Good Week for Obama. Long Term Impact?

We did a quickie roadtrip to Cleveland last weekend. We left a day early, on Thursday morning, so we could visit a state college in upstate New York for Jonah’s first college tour. Later, we roamed around the Southern Tier for the day. We found some nice wings and microbrews in Corning. Sunday, we did the eight hour drive from Cleveland to Jersey in one shot.

In short, lots of time in the car during a huge weekend for the news. For most of the trip, we only had access to God radio shows. So, I squinted at my iPhone for the news and retweeted as much as I could. Hardly satisfying for a mostly former blogger.

In one week, there was the confederate flag showdown and the Supreme Court ruling on same-sex marriage.  Obama gave a stunning eulogy for Clementa Pinckney. It was a good week for progressives.

Let’s make some predictions.

Will these victories have any impact on the 2016 election? Will it make conservatives more conservative in the primaries? Will this hurt Jeb? How about Hillary? Obama is going to leave office with some nice popularity numbers for an outgoing president. Is this going to make it hard for her to create distance between her and Obama?

Make predictions. They are fun, and they’re free.

UPDATE: So, Dan also says that Obama had a good week, but he’s a realistic about the obstacles that he faces during the rest of his term.

13 thoughts on “Good Week for Obama. Long Term Impact?

  1. I don’t understand why this was a good week for Obama. It would be like saying that one of Reagan’s best weeks was the week of the Challenger disaster (he gave a good speech, you may recall). I’m also not convinced that reducing the number of Confederate flags on public display at the cost of killing nine black people is really a net win for anyone–certainly not for the dead or their families.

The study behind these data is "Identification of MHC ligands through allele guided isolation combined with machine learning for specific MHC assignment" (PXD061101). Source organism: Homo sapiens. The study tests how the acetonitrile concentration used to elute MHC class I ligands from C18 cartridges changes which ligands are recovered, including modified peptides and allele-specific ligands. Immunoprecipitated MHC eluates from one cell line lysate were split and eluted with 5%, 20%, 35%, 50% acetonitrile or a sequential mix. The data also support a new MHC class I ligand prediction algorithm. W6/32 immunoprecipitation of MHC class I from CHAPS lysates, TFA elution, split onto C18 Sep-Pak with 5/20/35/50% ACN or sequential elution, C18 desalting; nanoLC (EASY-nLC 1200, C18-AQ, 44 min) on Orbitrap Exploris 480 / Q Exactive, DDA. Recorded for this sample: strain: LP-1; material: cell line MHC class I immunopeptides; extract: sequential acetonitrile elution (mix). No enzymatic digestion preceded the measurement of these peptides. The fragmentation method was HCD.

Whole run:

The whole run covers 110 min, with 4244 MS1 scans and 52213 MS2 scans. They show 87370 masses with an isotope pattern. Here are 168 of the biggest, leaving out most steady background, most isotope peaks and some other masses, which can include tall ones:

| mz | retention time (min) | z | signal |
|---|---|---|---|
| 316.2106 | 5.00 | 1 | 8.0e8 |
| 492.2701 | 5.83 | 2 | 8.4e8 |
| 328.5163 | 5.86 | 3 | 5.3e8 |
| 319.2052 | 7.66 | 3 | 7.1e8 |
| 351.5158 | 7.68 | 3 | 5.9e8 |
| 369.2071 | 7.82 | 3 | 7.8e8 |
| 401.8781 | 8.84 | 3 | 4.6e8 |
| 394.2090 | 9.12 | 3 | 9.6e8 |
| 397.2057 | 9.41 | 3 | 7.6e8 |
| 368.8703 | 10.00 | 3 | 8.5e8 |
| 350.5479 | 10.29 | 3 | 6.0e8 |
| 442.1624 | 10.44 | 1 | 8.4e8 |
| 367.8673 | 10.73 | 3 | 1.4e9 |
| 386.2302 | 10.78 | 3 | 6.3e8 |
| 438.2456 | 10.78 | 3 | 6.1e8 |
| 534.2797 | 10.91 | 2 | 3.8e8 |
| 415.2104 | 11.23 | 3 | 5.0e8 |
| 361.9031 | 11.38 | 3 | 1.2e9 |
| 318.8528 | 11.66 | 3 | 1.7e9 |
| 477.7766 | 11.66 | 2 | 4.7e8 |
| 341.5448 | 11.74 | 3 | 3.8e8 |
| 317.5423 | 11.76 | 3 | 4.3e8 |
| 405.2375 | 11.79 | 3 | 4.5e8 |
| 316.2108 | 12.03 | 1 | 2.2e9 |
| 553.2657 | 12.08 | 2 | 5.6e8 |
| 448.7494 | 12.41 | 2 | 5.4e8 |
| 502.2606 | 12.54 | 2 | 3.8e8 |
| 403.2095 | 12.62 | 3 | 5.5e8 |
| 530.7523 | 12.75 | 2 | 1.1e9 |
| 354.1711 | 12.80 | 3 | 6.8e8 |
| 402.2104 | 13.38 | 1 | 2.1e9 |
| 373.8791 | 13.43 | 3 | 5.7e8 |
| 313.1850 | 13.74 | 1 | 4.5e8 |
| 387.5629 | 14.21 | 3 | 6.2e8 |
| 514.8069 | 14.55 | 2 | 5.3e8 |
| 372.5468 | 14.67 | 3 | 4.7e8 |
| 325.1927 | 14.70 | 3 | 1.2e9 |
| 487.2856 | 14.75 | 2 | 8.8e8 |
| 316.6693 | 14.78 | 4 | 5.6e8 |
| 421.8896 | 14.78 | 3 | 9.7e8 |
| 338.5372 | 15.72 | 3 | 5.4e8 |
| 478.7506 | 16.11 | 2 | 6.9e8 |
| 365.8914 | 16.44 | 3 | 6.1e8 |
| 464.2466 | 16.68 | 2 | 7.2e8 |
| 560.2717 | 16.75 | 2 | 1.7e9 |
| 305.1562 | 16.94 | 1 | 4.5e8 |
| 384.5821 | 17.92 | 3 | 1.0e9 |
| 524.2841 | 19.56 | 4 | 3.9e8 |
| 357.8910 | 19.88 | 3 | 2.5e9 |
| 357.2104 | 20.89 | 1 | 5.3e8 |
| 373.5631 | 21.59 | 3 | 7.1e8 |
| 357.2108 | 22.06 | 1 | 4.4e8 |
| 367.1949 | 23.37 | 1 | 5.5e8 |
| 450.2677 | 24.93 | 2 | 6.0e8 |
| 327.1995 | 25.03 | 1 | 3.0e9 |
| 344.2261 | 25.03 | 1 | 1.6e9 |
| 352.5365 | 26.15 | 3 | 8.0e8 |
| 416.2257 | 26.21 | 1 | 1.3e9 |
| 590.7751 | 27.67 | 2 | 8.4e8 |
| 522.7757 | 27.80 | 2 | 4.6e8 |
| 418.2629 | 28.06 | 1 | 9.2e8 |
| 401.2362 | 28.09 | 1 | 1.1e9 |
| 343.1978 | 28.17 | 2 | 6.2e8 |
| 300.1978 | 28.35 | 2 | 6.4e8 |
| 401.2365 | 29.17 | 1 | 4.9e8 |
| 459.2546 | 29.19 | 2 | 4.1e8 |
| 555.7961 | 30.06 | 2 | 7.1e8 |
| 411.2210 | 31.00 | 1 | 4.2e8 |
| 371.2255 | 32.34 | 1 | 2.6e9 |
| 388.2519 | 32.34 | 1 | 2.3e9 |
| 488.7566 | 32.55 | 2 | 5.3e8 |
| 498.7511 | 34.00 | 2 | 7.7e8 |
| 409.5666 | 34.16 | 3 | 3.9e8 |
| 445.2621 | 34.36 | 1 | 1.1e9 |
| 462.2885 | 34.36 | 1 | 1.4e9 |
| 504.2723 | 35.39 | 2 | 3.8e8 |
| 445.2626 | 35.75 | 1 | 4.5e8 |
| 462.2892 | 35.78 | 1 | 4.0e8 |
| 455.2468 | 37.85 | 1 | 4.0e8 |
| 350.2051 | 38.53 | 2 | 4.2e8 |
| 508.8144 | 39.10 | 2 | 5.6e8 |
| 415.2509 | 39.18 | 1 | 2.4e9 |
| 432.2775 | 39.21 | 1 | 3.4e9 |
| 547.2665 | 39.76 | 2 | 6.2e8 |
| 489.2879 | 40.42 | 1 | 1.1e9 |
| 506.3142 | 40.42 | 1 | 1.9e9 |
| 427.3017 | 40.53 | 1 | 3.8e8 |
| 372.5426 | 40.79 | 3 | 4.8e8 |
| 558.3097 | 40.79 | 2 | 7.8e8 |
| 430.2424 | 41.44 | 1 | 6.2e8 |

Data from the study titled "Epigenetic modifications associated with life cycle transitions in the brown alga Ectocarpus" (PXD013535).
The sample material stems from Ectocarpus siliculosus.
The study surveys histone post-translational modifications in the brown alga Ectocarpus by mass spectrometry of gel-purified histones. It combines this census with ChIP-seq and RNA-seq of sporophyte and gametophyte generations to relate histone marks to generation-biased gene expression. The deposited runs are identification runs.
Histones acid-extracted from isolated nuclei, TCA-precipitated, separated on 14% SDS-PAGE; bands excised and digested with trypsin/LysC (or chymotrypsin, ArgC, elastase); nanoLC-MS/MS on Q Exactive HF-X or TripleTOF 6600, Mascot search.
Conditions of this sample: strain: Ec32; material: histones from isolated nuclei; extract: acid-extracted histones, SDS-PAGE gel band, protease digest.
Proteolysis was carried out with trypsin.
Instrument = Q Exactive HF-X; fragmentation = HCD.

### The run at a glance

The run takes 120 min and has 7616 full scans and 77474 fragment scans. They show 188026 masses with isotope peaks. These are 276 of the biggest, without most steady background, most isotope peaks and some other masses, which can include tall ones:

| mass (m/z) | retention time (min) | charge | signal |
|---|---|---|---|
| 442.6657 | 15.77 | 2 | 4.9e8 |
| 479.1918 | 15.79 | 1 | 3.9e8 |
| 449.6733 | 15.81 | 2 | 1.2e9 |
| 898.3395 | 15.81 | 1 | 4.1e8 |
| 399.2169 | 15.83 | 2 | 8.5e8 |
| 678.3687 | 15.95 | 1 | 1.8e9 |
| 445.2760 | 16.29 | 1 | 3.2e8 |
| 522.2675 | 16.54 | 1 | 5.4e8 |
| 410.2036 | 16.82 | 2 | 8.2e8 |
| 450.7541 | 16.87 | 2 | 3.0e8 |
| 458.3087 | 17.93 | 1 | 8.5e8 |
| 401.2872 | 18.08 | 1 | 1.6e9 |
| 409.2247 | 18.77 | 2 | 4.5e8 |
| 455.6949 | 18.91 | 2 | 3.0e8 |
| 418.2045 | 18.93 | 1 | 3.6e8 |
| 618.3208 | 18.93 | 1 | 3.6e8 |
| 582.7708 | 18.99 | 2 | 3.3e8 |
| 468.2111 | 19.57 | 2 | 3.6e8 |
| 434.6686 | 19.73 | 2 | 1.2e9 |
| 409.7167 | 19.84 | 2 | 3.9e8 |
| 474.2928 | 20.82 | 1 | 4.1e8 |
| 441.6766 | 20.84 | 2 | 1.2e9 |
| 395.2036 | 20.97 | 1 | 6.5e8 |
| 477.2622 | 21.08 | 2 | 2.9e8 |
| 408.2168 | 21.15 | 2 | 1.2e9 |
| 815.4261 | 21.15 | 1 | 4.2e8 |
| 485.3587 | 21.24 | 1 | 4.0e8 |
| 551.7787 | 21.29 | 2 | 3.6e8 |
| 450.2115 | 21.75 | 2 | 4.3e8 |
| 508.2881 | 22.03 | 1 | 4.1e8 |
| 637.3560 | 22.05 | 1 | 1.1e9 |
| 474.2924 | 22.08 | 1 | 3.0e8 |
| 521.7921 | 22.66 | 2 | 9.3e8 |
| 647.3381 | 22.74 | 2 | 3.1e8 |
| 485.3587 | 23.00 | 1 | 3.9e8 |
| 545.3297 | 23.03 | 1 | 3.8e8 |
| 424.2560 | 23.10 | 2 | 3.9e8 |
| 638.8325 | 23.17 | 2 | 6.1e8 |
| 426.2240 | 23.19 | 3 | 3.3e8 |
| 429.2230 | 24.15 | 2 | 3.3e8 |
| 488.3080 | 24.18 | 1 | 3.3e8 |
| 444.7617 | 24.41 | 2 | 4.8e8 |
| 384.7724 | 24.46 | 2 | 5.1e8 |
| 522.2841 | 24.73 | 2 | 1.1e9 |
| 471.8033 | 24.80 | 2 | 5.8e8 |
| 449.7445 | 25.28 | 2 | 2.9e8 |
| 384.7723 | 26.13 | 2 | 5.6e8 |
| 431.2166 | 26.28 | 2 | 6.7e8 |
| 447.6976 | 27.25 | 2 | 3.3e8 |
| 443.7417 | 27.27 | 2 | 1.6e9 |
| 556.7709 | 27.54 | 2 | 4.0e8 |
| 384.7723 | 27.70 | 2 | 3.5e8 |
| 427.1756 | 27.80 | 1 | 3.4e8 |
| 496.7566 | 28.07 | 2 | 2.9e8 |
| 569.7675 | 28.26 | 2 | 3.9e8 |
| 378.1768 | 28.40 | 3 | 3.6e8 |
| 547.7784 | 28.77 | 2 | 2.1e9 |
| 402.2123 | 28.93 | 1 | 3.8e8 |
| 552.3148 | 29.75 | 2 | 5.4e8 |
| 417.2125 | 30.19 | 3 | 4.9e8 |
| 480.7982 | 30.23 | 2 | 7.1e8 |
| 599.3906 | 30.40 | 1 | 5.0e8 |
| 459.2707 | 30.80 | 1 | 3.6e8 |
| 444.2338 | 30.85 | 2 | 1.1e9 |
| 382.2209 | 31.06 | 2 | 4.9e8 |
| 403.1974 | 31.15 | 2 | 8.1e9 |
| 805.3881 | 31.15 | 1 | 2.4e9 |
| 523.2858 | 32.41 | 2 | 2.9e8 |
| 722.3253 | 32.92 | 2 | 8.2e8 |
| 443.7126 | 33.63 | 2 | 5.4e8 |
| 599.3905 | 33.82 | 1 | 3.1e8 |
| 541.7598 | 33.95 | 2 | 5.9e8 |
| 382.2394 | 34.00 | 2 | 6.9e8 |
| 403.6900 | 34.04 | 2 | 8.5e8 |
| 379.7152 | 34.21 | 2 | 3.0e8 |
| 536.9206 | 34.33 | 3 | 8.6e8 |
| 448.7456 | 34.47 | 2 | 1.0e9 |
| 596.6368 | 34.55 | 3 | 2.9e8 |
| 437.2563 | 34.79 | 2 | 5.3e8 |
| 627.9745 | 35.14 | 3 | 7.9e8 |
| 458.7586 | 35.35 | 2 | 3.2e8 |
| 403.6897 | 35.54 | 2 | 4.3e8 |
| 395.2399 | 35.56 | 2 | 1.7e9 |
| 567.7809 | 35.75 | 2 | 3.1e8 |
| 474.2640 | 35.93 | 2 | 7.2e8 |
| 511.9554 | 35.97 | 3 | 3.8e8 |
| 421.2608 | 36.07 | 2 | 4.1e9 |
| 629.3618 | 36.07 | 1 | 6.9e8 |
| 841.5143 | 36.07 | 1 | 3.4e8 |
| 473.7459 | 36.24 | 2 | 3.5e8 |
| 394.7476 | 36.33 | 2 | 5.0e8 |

P.S. Actually, I did have one liberal friend who said that Reagan’s Challenger speech was the best thing about his presidency. But that came from someone violently opposed to almost everything Reagan did, which presumably isn’t our hostess’s perspective.


    1. I agree that leaving Confederate flags up would be a good trade for the stopping killing black people, but I’m not sure who the counterparty is for Obama to make that deal.


      1. We’re just evaluating whether it was a good week. If your spouse died and you got the life insurance, you wouldn’t call it a good week, although the trade is irreversible.


      2. I think the ACA decision alone was enough to make it a good week for Obama.

        I also think it is important not to minimize that good done if elected governments stop displaying a flag that is unavoidably linked to the slavery of the ancestors of a considerable number of their constituents and the effort to deny voting to a considerable number of living constituents. And I’m frankly pleasantly surprised that the momentum is going that way. There have been plenty of murders that were similar in nature to those in Charleston that did not move the debate. I think the President Obama is part of the difference.